60 Gal Offset build - Technical questions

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Original poster
Oct 11, 2023
Hi SMFs!

I've spent the last week or so reading through as many posts here on the forum as I could find. I am at a crossroads in designing my build, and would like to come to the hive mind for help.

I followed daveomak daveomak 's calculator to a T, and came up with what I think is a really neat design. However, after watching YouTube videos until I cannot see straight anymore, I am having a dilemma with my firebox door design.

Many of the "top" builders have a very basic firebox design - solid door with latch to set opening and build a bed of coals on the bottom of the firebox.

Following the advice of the calculator, I've got my air inlets at just over the recommended opening size (pic attached) with ~80% at the bottom and 20~ at the top (directly across from my cc/fb opening).

Which is the better design and why? Also, is it the consensus to build your coals directly on the base of the FB, or raise the fire in a basket/nest and allow your bottom air inlets to directly feed the fire?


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    FB Door.png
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The fire in my Franklin pit is built in the bottom of the firebox. And everyone else has taken a clue from Aaron Franklin in that regard.
The fire in my Franklin pit is built in the bottom of the firebox. And everyone else has taken a clue from Aaron Franklin in that regard.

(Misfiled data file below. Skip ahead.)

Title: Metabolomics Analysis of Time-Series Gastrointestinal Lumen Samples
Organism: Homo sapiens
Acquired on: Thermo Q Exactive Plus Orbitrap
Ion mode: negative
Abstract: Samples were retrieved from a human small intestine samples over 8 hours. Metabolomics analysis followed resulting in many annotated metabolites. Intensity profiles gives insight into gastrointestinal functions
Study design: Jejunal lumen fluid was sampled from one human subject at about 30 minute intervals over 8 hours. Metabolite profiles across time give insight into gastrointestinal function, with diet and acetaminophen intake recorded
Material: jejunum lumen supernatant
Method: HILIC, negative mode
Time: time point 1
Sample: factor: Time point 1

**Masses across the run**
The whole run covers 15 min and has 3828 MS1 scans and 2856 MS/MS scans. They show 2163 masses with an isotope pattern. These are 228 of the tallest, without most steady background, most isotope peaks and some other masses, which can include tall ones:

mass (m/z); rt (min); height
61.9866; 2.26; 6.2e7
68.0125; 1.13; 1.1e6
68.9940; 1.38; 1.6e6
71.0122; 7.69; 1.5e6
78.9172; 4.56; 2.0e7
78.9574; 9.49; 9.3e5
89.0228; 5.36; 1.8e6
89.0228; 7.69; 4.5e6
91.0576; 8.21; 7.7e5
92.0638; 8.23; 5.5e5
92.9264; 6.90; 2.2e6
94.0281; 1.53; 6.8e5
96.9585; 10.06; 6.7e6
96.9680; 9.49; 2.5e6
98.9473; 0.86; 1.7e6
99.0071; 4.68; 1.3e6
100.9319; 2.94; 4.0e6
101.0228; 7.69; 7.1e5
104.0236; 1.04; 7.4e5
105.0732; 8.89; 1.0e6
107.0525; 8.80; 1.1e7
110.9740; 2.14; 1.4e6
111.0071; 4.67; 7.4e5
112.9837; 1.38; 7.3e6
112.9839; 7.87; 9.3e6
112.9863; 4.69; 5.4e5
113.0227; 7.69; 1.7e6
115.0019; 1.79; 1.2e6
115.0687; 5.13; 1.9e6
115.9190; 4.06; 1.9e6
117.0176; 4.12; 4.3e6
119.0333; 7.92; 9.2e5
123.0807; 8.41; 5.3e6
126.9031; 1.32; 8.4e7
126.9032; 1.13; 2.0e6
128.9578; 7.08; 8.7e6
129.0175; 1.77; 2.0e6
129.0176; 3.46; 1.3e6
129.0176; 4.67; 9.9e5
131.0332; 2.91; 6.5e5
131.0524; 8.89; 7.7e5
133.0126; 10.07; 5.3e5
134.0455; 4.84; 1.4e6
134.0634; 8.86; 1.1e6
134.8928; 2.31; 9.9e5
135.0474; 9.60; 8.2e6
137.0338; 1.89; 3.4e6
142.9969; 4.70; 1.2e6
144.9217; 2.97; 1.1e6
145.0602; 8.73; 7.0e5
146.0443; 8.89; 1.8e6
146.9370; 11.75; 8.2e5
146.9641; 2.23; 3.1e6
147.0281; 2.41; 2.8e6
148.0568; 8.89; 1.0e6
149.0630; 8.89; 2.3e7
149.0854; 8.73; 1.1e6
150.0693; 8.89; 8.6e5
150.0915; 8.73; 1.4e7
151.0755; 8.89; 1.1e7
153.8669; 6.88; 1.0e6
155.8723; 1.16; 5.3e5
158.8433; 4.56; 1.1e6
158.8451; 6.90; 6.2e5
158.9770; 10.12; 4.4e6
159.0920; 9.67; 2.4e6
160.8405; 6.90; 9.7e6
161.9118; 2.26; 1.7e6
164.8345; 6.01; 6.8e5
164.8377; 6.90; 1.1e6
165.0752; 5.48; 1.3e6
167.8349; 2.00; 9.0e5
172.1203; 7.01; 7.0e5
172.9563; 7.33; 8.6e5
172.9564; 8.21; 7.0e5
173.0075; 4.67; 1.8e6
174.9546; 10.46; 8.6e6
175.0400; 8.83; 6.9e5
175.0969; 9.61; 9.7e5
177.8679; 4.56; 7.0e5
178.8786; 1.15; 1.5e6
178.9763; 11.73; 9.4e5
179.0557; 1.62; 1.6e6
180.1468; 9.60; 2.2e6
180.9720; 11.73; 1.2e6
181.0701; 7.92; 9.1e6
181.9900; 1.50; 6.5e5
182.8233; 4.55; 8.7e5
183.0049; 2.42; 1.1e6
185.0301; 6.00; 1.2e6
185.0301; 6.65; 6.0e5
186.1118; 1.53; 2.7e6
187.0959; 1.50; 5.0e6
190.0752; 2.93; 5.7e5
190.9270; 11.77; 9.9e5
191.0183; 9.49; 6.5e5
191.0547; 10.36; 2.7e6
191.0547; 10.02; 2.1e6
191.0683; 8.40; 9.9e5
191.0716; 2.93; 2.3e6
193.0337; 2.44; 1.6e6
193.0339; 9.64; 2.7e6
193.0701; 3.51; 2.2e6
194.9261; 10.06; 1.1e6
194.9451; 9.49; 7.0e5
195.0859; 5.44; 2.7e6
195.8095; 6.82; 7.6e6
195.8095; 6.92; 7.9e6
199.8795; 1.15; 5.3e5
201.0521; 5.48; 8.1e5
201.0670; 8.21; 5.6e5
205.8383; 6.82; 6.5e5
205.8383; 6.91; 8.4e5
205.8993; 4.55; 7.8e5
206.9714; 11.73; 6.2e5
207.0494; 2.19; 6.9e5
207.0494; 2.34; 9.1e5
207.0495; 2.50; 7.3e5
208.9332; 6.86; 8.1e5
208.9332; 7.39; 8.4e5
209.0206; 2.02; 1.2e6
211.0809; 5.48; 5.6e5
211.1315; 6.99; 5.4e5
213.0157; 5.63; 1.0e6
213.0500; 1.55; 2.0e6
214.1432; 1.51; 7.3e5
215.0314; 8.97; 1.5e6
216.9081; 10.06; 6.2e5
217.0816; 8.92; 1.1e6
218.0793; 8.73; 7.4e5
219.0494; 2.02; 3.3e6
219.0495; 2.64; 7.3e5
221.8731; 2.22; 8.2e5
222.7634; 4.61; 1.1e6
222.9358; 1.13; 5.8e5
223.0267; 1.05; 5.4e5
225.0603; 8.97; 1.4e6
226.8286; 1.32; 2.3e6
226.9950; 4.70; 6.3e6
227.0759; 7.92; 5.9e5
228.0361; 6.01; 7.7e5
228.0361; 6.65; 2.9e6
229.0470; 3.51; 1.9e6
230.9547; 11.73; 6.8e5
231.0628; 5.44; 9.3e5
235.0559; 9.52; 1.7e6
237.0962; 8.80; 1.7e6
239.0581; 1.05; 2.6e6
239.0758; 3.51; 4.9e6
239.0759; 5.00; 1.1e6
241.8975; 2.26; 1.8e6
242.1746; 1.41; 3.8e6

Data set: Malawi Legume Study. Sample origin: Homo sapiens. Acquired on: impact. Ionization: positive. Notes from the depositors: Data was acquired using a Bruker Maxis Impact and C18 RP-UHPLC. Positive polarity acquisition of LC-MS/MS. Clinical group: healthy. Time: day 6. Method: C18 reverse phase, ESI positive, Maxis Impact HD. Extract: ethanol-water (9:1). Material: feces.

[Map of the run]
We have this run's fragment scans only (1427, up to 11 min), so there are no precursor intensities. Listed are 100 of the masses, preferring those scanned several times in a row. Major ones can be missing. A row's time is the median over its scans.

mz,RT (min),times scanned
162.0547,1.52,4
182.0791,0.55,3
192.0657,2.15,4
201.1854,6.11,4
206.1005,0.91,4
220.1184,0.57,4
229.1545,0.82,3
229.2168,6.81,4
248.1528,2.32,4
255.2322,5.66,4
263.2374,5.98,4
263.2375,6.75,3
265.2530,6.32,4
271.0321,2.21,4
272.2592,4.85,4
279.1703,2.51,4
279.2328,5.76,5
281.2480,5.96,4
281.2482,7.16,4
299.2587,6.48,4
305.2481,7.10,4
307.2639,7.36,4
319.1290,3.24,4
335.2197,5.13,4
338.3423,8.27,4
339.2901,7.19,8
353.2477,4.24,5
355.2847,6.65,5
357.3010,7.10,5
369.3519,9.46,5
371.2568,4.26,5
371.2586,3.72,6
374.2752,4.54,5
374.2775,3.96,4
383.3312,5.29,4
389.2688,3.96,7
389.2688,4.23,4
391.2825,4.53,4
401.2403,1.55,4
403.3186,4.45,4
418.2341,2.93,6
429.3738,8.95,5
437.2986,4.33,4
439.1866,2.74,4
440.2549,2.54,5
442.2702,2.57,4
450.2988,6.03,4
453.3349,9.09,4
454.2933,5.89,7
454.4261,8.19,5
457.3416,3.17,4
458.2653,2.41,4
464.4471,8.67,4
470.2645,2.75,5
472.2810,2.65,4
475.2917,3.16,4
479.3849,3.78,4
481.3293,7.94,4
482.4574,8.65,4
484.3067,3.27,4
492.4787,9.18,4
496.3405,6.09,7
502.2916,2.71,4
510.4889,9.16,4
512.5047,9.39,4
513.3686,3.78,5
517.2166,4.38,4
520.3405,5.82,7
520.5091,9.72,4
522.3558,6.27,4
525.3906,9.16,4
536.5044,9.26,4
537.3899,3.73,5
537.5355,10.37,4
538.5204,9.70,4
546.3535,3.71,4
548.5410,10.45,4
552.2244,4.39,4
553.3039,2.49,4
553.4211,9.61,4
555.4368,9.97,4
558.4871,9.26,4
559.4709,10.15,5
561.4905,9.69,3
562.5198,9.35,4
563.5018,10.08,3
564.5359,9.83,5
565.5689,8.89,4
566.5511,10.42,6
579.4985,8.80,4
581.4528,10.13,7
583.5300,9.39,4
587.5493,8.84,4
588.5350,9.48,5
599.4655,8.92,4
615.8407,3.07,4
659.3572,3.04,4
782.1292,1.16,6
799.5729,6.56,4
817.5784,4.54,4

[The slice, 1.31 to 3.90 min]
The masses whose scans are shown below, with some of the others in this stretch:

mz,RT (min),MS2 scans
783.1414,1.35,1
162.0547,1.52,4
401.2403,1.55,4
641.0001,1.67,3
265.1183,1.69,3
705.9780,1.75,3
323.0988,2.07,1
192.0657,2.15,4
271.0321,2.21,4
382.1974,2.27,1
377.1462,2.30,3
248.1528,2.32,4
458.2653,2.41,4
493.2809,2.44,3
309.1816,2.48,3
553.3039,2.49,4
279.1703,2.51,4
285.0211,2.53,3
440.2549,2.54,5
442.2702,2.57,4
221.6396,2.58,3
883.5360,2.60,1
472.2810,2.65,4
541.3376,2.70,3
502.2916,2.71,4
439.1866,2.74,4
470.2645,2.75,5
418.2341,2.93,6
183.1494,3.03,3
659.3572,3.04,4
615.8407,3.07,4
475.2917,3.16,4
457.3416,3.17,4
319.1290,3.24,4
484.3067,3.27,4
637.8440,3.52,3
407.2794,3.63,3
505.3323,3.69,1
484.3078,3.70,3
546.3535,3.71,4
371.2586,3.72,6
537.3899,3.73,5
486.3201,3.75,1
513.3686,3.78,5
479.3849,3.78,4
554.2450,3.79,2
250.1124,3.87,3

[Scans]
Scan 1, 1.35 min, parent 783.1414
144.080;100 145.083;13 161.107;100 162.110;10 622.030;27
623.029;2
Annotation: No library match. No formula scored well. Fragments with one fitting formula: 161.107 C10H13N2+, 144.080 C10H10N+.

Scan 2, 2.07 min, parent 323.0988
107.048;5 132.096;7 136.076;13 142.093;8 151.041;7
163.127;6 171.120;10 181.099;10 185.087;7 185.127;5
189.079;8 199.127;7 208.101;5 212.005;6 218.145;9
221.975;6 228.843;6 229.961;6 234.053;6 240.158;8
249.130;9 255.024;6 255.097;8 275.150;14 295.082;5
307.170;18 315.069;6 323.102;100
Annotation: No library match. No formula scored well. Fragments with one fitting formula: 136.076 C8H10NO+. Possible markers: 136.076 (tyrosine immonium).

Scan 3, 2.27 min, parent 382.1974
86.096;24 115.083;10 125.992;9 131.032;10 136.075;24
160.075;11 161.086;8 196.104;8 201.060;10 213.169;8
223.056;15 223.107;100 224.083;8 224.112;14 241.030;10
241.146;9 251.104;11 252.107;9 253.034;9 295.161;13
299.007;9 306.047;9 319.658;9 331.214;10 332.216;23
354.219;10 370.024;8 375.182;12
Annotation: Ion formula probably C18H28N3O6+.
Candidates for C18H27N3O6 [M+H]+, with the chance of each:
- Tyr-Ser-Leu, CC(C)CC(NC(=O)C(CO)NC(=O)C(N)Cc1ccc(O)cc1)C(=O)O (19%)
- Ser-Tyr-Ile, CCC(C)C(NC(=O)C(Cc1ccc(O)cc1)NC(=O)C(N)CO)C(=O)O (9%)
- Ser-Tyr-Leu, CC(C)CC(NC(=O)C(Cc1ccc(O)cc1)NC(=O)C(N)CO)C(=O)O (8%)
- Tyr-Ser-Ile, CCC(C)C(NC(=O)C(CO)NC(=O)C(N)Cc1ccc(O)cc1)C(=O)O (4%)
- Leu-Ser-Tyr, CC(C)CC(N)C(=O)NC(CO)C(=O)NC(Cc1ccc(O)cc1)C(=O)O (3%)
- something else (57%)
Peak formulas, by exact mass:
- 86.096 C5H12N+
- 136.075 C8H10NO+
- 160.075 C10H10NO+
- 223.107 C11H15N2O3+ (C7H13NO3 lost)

Franklin's pit is one that I think many have tried to re-create. What I think is interesting about his pits though, is that they still have air inlets, where as many of the other higher end builds now have solid doors.

Why do you think that is? Do you ever get ash flying up into the CC from the lower air inlets?
I had an Old Country Brazos before the Franklin. It had a damper in the door and I always cooked with it 1/2 open. Never had any reason to vary that setting.

If I opened it up wider, or cracked the door open, it increased air flow into the cooker. And that smoker has this baffle on the exchange between firebox and cook chamber, that restricts the flow. So the increased air flow would shoot under that baffle and heat up the stack end of the cooker.

I found to get the best balance I could, was to have the damper 1/2 open. It might as well have been permanent.

And I would guess that the other back yard smokers are the same. If its a solid door, there's a sweet spot on how far to keep it open.

On Workhorse pits, there's speculation not denied by Jimmy Daniels, the owner, that the only reason there's a damper in the door is for insurance reasons. And I know that the heat can be moved around in those pits by how far the door is open.

Aaron says he spent a lot of time experimenting with different openings in the door to get the right amount of air flow in the cooker to burn a clean fire.

He also suggests to owners to experiment with opening the door. I've found I can use it like a thermostat. If I've built too big a fire and its running hot, I can open the door and it brings in cool air that lowers the temp in the cook chamber. How far it cools down, depends upon how far the door is open. I could run the pit with the door open but it would use a lot more wood than necessary.